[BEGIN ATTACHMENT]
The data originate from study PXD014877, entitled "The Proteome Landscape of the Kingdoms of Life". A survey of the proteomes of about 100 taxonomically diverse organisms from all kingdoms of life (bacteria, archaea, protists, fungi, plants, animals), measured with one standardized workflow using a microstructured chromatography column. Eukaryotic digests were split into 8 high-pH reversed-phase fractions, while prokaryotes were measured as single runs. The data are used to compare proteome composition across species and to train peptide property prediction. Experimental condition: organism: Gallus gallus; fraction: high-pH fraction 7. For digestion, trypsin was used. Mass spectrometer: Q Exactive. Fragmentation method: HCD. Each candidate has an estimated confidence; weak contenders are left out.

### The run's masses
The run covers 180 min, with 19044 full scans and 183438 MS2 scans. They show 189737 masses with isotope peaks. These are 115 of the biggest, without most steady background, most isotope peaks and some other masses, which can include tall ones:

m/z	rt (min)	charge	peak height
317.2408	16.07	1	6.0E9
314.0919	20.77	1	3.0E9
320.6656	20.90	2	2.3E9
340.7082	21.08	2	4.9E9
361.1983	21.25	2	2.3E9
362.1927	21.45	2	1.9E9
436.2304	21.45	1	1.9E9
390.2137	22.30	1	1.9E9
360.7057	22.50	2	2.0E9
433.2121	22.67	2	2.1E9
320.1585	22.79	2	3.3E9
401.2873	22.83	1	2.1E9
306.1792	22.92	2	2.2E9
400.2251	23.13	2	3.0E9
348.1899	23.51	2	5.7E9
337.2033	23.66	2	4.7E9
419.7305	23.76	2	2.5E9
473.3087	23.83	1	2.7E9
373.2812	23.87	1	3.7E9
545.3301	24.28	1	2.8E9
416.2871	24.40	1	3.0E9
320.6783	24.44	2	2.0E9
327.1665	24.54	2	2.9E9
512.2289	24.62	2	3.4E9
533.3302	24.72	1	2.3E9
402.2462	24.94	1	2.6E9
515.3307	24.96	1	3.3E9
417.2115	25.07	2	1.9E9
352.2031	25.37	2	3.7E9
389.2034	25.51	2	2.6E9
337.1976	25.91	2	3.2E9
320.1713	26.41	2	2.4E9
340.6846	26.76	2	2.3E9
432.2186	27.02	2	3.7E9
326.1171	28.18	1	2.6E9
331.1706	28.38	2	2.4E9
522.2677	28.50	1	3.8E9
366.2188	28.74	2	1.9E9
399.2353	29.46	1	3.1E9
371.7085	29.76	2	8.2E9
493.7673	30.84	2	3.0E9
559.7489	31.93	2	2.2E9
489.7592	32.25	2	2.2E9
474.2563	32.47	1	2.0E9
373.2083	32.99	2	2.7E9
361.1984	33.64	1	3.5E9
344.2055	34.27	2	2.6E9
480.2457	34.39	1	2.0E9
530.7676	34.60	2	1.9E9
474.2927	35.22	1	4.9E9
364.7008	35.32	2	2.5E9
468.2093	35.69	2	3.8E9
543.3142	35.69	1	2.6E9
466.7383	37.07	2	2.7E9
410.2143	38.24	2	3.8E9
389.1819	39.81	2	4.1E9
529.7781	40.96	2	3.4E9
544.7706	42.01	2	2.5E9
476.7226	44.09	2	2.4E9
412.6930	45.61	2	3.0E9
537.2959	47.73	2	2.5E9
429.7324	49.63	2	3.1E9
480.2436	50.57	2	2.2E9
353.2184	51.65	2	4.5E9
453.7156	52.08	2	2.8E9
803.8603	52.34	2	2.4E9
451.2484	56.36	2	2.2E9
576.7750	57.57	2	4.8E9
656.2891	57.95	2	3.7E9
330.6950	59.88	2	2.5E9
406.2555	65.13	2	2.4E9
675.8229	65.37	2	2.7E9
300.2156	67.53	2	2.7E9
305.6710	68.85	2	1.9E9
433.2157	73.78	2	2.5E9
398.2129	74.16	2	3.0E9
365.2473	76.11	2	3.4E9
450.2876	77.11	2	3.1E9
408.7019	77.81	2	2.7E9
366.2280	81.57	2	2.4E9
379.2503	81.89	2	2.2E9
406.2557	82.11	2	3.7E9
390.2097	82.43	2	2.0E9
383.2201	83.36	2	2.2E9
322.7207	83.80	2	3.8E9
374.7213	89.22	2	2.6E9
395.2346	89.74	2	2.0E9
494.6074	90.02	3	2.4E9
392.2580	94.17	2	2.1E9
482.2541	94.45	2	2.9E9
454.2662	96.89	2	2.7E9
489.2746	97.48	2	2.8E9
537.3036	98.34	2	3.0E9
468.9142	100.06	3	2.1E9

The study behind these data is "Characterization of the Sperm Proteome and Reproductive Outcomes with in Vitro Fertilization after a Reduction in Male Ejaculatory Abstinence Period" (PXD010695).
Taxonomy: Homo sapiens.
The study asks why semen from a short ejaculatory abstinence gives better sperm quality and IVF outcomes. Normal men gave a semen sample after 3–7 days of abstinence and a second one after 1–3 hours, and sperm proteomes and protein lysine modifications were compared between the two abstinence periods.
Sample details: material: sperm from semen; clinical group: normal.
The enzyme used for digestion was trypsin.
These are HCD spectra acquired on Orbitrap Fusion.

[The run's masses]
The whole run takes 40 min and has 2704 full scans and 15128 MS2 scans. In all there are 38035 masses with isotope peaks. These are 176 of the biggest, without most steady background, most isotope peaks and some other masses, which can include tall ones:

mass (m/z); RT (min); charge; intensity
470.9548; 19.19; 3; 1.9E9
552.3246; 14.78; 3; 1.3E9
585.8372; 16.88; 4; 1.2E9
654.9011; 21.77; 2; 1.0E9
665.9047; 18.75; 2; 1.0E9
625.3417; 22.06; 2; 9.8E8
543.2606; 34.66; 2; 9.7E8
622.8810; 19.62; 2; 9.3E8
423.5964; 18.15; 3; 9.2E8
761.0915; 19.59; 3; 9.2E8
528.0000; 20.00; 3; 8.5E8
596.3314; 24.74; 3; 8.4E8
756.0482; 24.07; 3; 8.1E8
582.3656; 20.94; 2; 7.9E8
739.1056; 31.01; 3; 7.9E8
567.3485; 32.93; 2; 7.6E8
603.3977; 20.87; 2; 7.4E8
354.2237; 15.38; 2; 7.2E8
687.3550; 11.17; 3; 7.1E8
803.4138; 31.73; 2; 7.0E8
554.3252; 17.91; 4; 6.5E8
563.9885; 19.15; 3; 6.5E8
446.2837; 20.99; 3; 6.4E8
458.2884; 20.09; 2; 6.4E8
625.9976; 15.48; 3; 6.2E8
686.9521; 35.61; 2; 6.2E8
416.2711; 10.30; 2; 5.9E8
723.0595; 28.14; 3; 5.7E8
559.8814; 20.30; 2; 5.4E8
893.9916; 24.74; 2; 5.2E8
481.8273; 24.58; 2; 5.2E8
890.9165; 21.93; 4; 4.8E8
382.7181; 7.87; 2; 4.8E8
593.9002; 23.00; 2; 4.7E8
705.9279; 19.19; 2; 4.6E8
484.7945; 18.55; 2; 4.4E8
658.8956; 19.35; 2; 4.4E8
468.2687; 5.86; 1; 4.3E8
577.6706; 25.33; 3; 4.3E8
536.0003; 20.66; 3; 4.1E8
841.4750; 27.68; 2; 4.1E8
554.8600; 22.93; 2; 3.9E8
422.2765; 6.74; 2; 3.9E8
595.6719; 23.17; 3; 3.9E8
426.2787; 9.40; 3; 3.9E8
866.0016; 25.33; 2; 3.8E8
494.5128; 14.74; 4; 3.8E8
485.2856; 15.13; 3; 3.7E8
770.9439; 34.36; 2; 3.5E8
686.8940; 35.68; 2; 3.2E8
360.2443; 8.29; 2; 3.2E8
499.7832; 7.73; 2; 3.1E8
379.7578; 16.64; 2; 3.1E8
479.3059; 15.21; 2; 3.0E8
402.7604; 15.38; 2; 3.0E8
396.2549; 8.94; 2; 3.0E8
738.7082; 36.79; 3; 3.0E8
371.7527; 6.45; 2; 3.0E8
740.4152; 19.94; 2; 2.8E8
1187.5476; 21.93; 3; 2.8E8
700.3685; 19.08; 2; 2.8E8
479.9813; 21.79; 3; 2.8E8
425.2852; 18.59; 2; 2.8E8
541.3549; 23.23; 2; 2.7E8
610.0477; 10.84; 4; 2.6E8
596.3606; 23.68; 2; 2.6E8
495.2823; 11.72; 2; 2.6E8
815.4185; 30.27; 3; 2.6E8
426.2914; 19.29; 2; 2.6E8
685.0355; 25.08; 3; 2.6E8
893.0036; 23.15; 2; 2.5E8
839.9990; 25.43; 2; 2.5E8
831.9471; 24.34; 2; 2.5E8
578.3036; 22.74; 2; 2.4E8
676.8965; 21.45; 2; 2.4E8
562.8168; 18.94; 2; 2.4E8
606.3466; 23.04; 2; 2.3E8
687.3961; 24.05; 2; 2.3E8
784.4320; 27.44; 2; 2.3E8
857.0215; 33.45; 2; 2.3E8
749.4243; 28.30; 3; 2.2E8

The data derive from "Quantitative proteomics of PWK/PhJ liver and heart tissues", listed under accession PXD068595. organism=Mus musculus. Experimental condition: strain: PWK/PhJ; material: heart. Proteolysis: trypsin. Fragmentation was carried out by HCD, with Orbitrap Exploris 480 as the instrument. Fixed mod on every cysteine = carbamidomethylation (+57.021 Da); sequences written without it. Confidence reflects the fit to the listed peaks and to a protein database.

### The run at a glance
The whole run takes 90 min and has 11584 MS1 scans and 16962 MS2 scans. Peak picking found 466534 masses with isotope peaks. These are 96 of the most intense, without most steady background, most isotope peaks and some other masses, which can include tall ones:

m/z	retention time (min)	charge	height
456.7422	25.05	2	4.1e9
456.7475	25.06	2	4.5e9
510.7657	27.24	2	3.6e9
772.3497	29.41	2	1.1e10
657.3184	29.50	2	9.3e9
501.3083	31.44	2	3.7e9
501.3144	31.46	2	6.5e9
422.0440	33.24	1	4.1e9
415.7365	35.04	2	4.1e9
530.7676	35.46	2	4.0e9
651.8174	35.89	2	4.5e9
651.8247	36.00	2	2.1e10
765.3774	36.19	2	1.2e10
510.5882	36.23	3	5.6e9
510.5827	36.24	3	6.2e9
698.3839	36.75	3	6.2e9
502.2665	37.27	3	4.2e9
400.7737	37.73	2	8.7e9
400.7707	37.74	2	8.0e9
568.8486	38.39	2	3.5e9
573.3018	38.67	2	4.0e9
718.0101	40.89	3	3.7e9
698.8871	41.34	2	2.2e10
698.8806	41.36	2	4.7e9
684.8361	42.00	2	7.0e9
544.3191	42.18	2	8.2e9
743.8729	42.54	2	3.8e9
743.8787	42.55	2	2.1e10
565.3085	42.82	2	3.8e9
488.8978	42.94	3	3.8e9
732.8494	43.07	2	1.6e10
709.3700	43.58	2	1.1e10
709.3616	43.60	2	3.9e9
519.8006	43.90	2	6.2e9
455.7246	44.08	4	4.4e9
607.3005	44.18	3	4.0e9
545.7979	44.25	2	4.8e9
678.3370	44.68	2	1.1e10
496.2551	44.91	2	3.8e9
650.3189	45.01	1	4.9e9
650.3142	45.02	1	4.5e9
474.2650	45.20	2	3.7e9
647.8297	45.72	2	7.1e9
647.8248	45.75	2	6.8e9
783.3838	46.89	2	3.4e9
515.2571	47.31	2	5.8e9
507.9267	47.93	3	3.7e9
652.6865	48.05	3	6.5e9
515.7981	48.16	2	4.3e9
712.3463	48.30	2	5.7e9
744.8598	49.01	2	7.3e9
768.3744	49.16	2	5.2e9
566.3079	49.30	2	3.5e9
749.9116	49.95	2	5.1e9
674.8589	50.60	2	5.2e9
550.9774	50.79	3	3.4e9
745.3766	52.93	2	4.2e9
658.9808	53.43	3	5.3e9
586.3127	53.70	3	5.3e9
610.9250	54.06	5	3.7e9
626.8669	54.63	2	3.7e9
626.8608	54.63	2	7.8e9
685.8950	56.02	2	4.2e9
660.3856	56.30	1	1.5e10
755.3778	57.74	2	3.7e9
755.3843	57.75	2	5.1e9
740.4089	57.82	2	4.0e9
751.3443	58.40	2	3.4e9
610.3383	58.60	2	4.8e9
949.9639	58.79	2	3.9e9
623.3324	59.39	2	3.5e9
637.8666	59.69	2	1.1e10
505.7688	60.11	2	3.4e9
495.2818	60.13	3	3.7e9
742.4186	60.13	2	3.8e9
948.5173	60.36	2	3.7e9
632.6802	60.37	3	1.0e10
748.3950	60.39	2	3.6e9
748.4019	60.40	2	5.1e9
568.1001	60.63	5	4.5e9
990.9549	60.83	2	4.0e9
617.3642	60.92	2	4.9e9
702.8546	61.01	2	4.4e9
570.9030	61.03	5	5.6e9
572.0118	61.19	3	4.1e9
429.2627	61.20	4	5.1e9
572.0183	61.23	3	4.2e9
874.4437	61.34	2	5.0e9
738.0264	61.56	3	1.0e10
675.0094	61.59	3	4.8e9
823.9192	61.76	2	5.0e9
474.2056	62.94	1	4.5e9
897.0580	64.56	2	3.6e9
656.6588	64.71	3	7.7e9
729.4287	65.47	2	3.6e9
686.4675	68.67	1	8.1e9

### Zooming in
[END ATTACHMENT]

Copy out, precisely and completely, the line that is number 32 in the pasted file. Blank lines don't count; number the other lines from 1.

417.2115	25.07	2	1.9E9